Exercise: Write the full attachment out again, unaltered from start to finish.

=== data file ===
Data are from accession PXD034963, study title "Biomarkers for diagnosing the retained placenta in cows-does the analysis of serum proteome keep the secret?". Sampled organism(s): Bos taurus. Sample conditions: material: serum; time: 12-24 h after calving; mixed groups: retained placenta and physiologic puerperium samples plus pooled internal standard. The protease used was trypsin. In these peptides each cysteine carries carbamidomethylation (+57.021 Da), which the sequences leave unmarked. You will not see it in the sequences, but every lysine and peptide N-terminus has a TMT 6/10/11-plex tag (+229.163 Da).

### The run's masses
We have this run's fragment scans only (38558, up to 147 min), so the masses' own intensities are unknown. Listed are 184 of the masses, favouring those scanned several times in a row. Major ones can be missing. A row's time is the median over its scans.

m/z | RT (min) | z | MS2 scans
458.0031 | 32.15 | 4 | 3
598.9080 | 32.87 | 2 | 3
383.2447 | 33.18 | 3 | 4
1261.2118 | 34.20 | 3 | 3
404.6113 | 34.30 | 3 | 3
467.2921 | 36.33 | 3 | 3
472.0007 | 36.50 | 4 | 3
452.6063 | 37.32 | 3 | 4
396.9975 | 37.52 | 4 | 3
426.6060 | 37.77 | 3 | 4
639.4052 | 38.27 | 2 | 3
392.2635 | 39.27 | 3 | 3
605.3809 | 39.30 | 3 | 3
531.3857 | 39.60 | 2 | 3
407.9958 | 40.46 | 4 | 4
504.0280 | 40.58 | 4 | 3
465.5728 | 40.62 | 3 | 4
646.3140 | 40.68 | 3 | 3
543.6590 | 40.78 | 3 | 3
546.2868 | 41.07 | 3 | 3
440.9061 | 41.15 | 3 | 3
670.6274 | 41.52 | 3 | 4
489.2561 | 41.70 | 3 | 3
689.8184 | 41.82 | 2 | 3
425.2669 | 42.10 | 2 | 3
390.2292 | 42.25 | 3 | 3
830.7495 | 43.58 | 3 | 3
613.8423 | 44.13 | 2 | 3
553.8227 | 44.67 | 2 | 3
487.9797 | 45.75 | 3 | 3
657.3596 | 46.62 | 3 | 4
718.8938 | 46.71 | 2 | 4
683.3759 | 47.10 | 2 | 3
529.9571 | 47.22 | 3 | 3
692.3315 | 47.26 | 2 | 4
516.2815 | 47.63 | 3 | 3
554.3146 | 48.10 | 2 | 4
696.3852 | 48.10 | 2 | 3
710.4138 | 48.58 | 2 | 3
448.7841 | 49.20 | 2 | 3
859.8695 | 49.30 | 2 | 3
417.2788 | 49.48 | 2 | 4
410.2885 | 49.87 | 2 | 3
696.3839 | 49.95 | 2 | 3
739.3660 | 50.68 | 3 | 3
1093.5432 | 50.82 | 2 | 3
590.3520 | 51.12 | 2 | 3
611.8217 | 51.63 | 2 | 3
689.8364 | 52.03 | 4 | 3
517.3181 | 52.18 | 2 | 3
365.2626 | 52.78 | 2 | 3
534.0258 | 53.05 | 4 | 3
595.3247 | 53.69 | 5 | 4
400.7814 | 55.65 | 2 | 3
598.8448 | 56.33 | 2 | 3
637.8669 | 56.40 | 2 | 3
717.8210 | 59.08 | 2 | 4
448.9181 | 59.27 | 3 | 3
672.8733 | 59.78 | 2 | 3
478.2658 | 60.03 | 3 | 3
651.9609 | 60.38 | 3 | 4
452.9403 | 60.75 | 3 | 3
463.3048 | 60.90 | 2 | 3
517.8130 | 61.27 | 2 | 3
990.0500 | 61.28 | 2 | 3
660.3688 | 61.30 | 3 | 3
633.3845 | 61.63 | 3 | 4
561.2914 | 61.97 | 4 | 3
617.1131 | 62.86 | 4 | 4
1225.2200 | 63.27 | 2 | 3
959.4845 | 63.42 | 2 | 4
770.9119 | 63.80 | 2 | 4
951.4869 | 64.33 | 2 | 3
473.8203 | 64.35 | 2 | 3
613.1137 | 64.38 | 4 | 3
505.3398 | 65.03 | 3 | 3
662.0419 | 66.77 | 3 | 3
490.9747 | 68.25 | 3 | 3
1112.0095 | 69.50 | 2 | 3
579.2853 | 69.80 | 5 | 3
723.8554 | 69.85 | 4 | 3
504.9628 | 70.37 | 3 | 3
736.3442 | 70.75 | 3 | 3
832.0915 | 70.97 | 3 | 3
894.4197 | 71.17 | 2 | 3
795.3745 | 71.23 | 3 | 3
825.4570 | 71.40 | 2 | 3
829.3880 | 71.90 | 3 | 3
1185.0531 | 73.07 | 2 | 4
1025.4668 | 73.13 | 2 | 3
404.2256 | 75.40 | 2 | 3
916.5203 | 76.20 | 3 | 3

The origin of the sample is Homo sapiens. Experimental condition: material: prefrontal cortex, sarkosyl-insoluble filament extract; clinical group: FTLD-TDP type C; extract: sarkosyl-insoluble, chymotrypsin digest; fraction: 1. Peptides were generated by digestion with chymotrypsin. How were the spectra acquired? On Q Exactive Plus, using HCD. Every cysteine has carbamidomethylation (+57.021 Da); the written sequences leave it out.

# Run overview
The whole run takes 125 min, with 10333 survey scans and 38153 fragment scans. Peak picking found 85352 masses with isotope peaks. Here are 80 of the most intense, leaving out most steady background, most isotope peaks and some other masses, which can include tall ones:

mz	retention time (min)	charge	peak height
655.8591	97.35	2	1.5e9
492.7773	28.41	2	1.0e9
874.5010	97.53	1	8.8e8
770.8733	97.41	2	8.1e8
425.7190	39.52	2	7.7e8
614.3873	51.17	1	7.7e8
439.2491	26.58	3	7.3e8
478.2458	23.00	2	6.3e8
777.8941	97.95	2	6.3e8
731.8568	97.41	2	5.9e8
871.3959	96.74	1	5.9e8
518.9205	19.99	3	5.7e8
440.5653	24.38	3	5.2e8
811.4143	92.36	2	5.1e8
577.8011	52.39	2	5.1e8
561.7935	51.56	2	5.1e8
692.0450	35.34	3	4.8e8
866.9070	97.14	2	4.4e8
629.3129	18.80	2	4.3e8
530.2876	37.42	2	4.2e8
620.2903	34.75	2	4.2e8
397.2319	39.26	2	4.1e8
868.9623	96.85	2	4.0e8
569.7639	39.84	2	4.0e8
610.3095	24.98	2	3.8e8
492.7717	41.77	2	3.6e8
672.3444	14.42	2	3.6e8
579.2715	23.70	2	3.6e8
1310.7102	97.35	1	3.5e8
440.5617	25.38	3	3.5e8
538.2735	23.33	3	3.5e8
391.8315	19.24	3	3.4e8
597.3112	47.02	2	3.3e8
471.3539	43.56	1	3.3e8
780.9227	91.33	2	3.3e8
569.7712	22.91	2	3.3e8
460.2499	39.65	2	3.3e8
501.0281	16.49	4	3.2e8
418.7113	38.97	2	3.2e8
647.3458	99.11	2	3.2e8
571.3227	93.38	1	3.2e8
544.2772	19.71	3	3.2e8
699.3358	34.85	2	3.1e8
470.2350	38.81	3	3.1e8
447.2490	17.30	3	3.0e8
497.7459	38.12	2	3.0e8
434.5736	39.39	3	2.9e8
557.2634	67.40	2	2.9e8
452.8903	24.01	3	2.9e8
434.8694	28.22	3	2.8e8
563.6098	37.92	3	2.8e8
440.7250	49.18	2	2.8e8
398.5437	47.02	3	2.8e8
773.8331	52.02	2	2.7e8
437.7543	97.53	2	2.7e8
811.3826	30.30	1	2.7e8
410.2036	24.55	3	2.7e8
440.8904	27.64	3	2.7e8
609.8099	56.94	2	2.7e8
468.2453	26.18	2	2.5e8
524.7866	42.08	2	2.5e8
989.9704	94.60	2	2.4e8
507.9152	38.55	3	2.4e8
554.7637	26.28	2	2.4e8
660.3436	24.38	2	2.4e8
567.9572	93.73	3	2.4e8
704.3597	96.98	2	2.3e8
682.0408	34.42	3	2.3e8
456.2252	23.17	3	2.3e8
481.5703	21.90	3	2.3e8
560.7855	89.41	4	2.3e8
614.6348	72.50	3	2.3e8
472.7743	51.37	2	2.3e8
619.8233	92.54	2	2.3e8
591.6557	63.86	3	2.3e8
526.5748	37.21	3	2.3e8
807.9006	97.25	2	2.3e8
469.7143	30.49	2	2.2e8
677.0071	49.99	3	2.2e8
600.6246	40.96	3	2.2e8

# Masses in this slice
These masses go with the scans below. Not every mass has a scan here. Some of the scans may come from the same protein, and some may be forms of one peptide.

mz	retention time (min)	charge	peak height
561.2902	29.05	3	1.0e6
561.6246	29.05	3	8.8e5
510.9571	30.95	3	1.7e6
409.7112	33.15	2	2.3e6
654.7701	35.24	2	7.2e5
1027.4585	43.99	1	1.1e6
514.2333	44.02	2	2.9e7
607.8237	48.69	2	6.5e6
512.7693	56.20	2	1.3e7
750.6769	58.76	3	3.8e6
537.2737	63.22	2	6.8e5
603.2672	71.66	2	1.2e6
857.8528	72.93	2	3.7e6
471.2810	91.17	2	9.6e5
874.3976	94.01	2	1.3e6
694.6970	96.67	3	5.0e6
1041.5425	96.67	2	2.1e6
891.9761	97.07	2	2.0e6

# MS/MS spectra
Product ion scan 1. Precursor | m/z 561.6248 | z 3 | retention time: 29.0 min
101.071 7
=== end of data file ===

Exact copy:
Data are from accession PXD034963, study title "Biomarkers for diagnosing the retained placenta in cows-does the analysis of serum proteome keep the secret?". Sampled organism(s): Bos taurus. Sample conditions: material: serum; time: 12-24 h after calving; mixed groups: retained placenta and physiologic puerperium samples plus pooled internal standard. The protease used was trypsin. In these peptides each cysteine carries carbamidomethylation (+57.021 Da), which the sequences leave unmarked. You will not see it in the sequences, but every lysine and peptide N-terminus has a TMT 6/10/11-plex tag (+229.163 Da).

### The run's masses
We have this run's fragment scans only (38558, up to 147 min), so the masses' own intensities are unknown. Listed are 184 of the masses, favouring those scanned several times in a row. Major ones can be missing. A row's time is the median over its scans.

m/z | RT (min) | z | MS2 scans
458.0031 | 32.15 | 4 | 3
598.9080 | 32.87 | 2 | 3
383.2447 | 33.18 | 3 | 4
1261.2118 | 34.20 | 3 | 3
404.6113 | 34.30 | 3 | 3
467.2921 | 36.33 | 3 | 3
472.0007 | 36.50 | 4 | 3
452.6063 | 37.32 | 3 | 4
396.9975 | 37.52 | 4 | 3
426.6060 | 37.77 | 3 | 4
639.4052 | 38.27 | 2 | 3
392.2635 | 39.27 | 3 | 3
605.3809 | 39.30 | 3 | 3
531.3857 | 39.60 | 2 | 3
407.9958 | 40.46 | 4 | 4
504.0280 | 40.58 | 4 | 3
465.5728 | 40.62 | 3 | 4
646.3140 | 40.68 | 3 | 3
543.6590 | 40.78 | 3 | 3
546.2868 | 41.07 | 3 | 3
440.9061 | 41.15 | 3 | 3
670.6274 | 41.52 | 3 | 4
489.2561 | 41.70 | 3 | 3
689.8184 | 41.82 | 2 | 3
425.2669 | 42.10 | 2 | 3
390.2292 | 42.25 | 3 | 3
830.7495 | 43.58 | 3 | 3
613.8423 | 44.13 | 2 | 3
553.8227 | 44.67 | 2 | 3
487.9797 | 45.75 | 3 | 3
657.3596 | 46.62 | 3 | 4
718.8938 | 46.71 | 2 | 4
683.3759 | 47.10 | 2 | 3
529.9571 | 47.22 | 3 | 3
692.3315 | 47.26 | 2 | 4
516.2815 | 47.63 | 3 | 3
554.3146 | 48.10 | 2 | 4
696.3852 | 48.10 | 2 | 3
710.4138 | 48.58 | 2 | 3
448.7841 | 49.20 | 2 | 3
859.8695 | 49.30 | 2 | 3
417.2788 | 49.48 | 2 | 4
410.2885 | 49.87 | 2 | 3
696.3839 | 49.95 | 2 | 3
739.3660 | 50.68 | 3 | 3
1093.5432 | 50.82 | 2 | 3
590.3520 | 51.12 | 2 | 3
611.8217 | 51.63 | 2 | 3
689.8364 | 52.03 | 4 | 3
517.3181 | 52.18 | 2 | 3
365.2626 | 52.78 | 2 | 3
534.0258 | 53.05 | 4 | 3
595.3247 | 53.69 | 5 | 4
400.7814 | 55.65 | 2 | 3
598.8448 | 56.33 | 2 | 3
637.8669 | 56.40 | 2 | 3
717.8210 | 59.08 | 2 | 4
448.9181 | 59.27 | 3 | 3
672.8733 | 59.78 | 2 | 3
478.2658 | 60.03 | 3 | 3
651.9609 | 60.38 | 3 | 4
452.9403 | 60.75 | 3 | 3
463.3048 | 60.90 | 2 | 3
517.8130 | 61.27 | 2 | 3
990.0500 | 61.28 | 2 | 3
660.3688 | 61.30 | 3 | 3
633.3845 | 61.63 | 3 | 4
561.2914 | 61.97 | 4 | 3
617.1131 | 62.86 | 4 | 4
1225.2200 | 63.27 | 2 | 3
959.4845 | 63.42 | 2 | 4
770.9119 | 63.80 | 2 | 4
951.4869 | 64.33 | 2 | 3
473.8203 | 64.35 | 2 | 3
613.1137 | 64.38 | 4 | 3
505.3398 | 65.03 | 3 | 3
662.0419 | 66.77 | 3 | 3
490.9747 | 68.25 | 3 | 3
1112.0095 | 69.50 | 2 | 3
579.2853 | 69.80 | 5 | 3
723.8554 | 69.85 | 4 | 3
504.9628 | 70.37 | 3 | 3
736.3442 | 70.75 | 3 | 3
832.0915 | 70.97 | 3 | 3
894.4197 | 71.17 | 2 | 3
795.3745 | 71.23 | 3 | 3
825.4570 | 71.40 | 2 | 3
829.3880 | 71.90 | 3 | 3
1185.0531 | 73.07 | 2 | 4
1025.4668 | 73.13 | 2 | 3
404.2256 | 75.40 | 2 | 3
916.5203 | 76.20 | 3 | 3

The origin of the sample is Homo sapiens. Experimental condition: material: prefrontal cortex, sarkosyl-insoluble filament extract; clinical group: FTLD-TDP type C; extract: sarkosyl-insoluble, chymotrypsin digest; fraction: 1. Peptides were generated by digestion with chymotrypsin. How were the spectra acquired? On Q Exactive Plus, using HCD. Every cysteine has carbamidomethylation (+57.021 Da); the written sequences leave it out.

# Run overview
The whole run takes 125 min, with 10333 survey scans and 38153 fragment scans. Peak picking found 85352 masses with isotope peaks. Here are 80 of the most intense, leaving out most steady background, most isotope peaks and some other masses, which can include tall ones:

mz	retention time (min)	charge	peak height
655.8591	97.35	2	1.5e9
492.7773	28.41	2	1.0e9
874.5010	97.53	1	8.8e8
770.8733	97.41	2	8.1e8
425.7190	39.52	2	7.7e8
614.3873	51.17	1	7.7e8
439.2491	26.58	3	7.3e8
478.2458	23.00	2	6.3e8
777.8941	97.95	2	6.3e8
731.8568	97.41	2	5.9e8
871.3959	96.74	1	5.9e8
518.9205	19.99	3	5.7e8
440.5653	24.38	3	5.2e8
811.4143	92.36	2	5.1e8
577.8011	52.39	2	5.1e8
561.7935	51.56	2	5.1e8
692.0450	35.34	3	4.8e8
866.9070	97.14	2	4.4e8
629.3129	18.80	2	4.3e8
530.2876	37.42	2	4.2e8
620.2903	34.75	2	4.2e8
397.2319	39.26	2	4.1e8
868.9623	96.85	2	4.0e8
569.7639	39.84	2	4.0e8
610.3095	24.98	2	3.8e8
492.7717	41.77	2	3.6e8
672.3444	14.42	2	3.6e8
579.2715	23.70	2	3.6e8
1310.7102	97.35	1	3.5e8
440.5617	25.38	3	3.5e8
538.2735	23.33	3	3.5e8
391.8315	19.24	3	3.4e8
597.3112	47.02	2	3.3e8
471.3539	43.56	1	3.3e8
780.9227	91.33	2	3.3e8
569.7712	22.91	2	3.3e8
460.2499	39.65	2	3.3e8
501.0281	16.49	4	3.2e8
418.7113	38.97	2	3.2e8
647.3458	99.11	2	3.2e8
571.3227	93.38	1	3.2e8
544.2772	19.71	3	3.2e8
699.3358	34.85	2	3.1e8
470.2350	38.81	3	3.1e8
447.2490	17.30	3	3.0e8
497.7459	38.12	2	3.0e8
434.5736	39.39	3	2.9e8
557.2634	67.40	2	2.9e8
452.8903	24.01	3	2.9e8
434.8694	28.22	3	2.8e8
563.6098	37.92	3	2.8e8
440.7250	49.18	2	2.8e8
398.5437	47.02	3	2.8e8
773.8331	52.02	2	2.7e8
437.7543	97.53	2	2.7e8
811.3826	30.30	1	2.7e8
410.2036	24.55	3	2.7e8
440.8904	27.64	3	2.7e8
609.8099	56.94	2	2.7e8
468.2453	26.18	2	2.5e8
524.7866	42.08	2	2.5e8
989.9704	94.60	2	2.4e8
507.9152	38.55	3	2.4e8
554.7637	26.28	2	2.4e8
660.3436	24.38	2	2.4e8
567.9572	93.73	3	2.4e8
704.3597	96.98	2	2.3e8
682.0408	34.42	3	2.3e8
456.2252	23.17	3	2.3e8
481.5703	21.90	3	2.3e8
560.7855	89.41	4	2.3e8
614.6348	72.50	3	2.3e8
472.7743	51.37	2	2.3e8
619.8233	92.54	2	2.3e8
591.6557	63.86	3	2.3e8
526.5748	37.21	3	2.3e8
807.9006	97.25	2	2.3e8
469.7143	30.49	2	2.2e8
677.0071	49.99	3	2.2e8
600.6246	40.96	3	2.2e8

# Masses in this slice
These masses go with the scans below. Not every mass has a scan here. Some of the scans may come from the same protein, and some may be forms of one peptide.

mz	retention time (min)	charge	peak height
561.2902	29.05	3	1.0e6
561.6246	29.05	3	8.8e5
510.9571	30.95	3	1.7e6
409.7112	33.15	2	2.3e6
654.7701	35.24	2	7.2e5
1027.4585	43.99	1	1.1e6
514.2333	44.02	2	2.9e7
607.8237	48.69	2	6.5e6
512.7693	56.20	2	1.3e7
750.6769	58.76	3	3.8e6
537.2737	63.22	2	6.8e5
603.2672	71.66	2	1.2e6
857.8528	72.93	2	3.7e6
471.2810	91.17	2	9.6e5
874.3976	94.01	2	1.3e6
694.6970	96.67	3	5.0e6
1041.5425	96.67	2	2.1e6
891.9761	97.07	2	2.0e6

# MS/MS spectra
Product ion scan 1. Precursor | m/z 561.6248 | z 3 | retention time: 29.0 min
101.071 7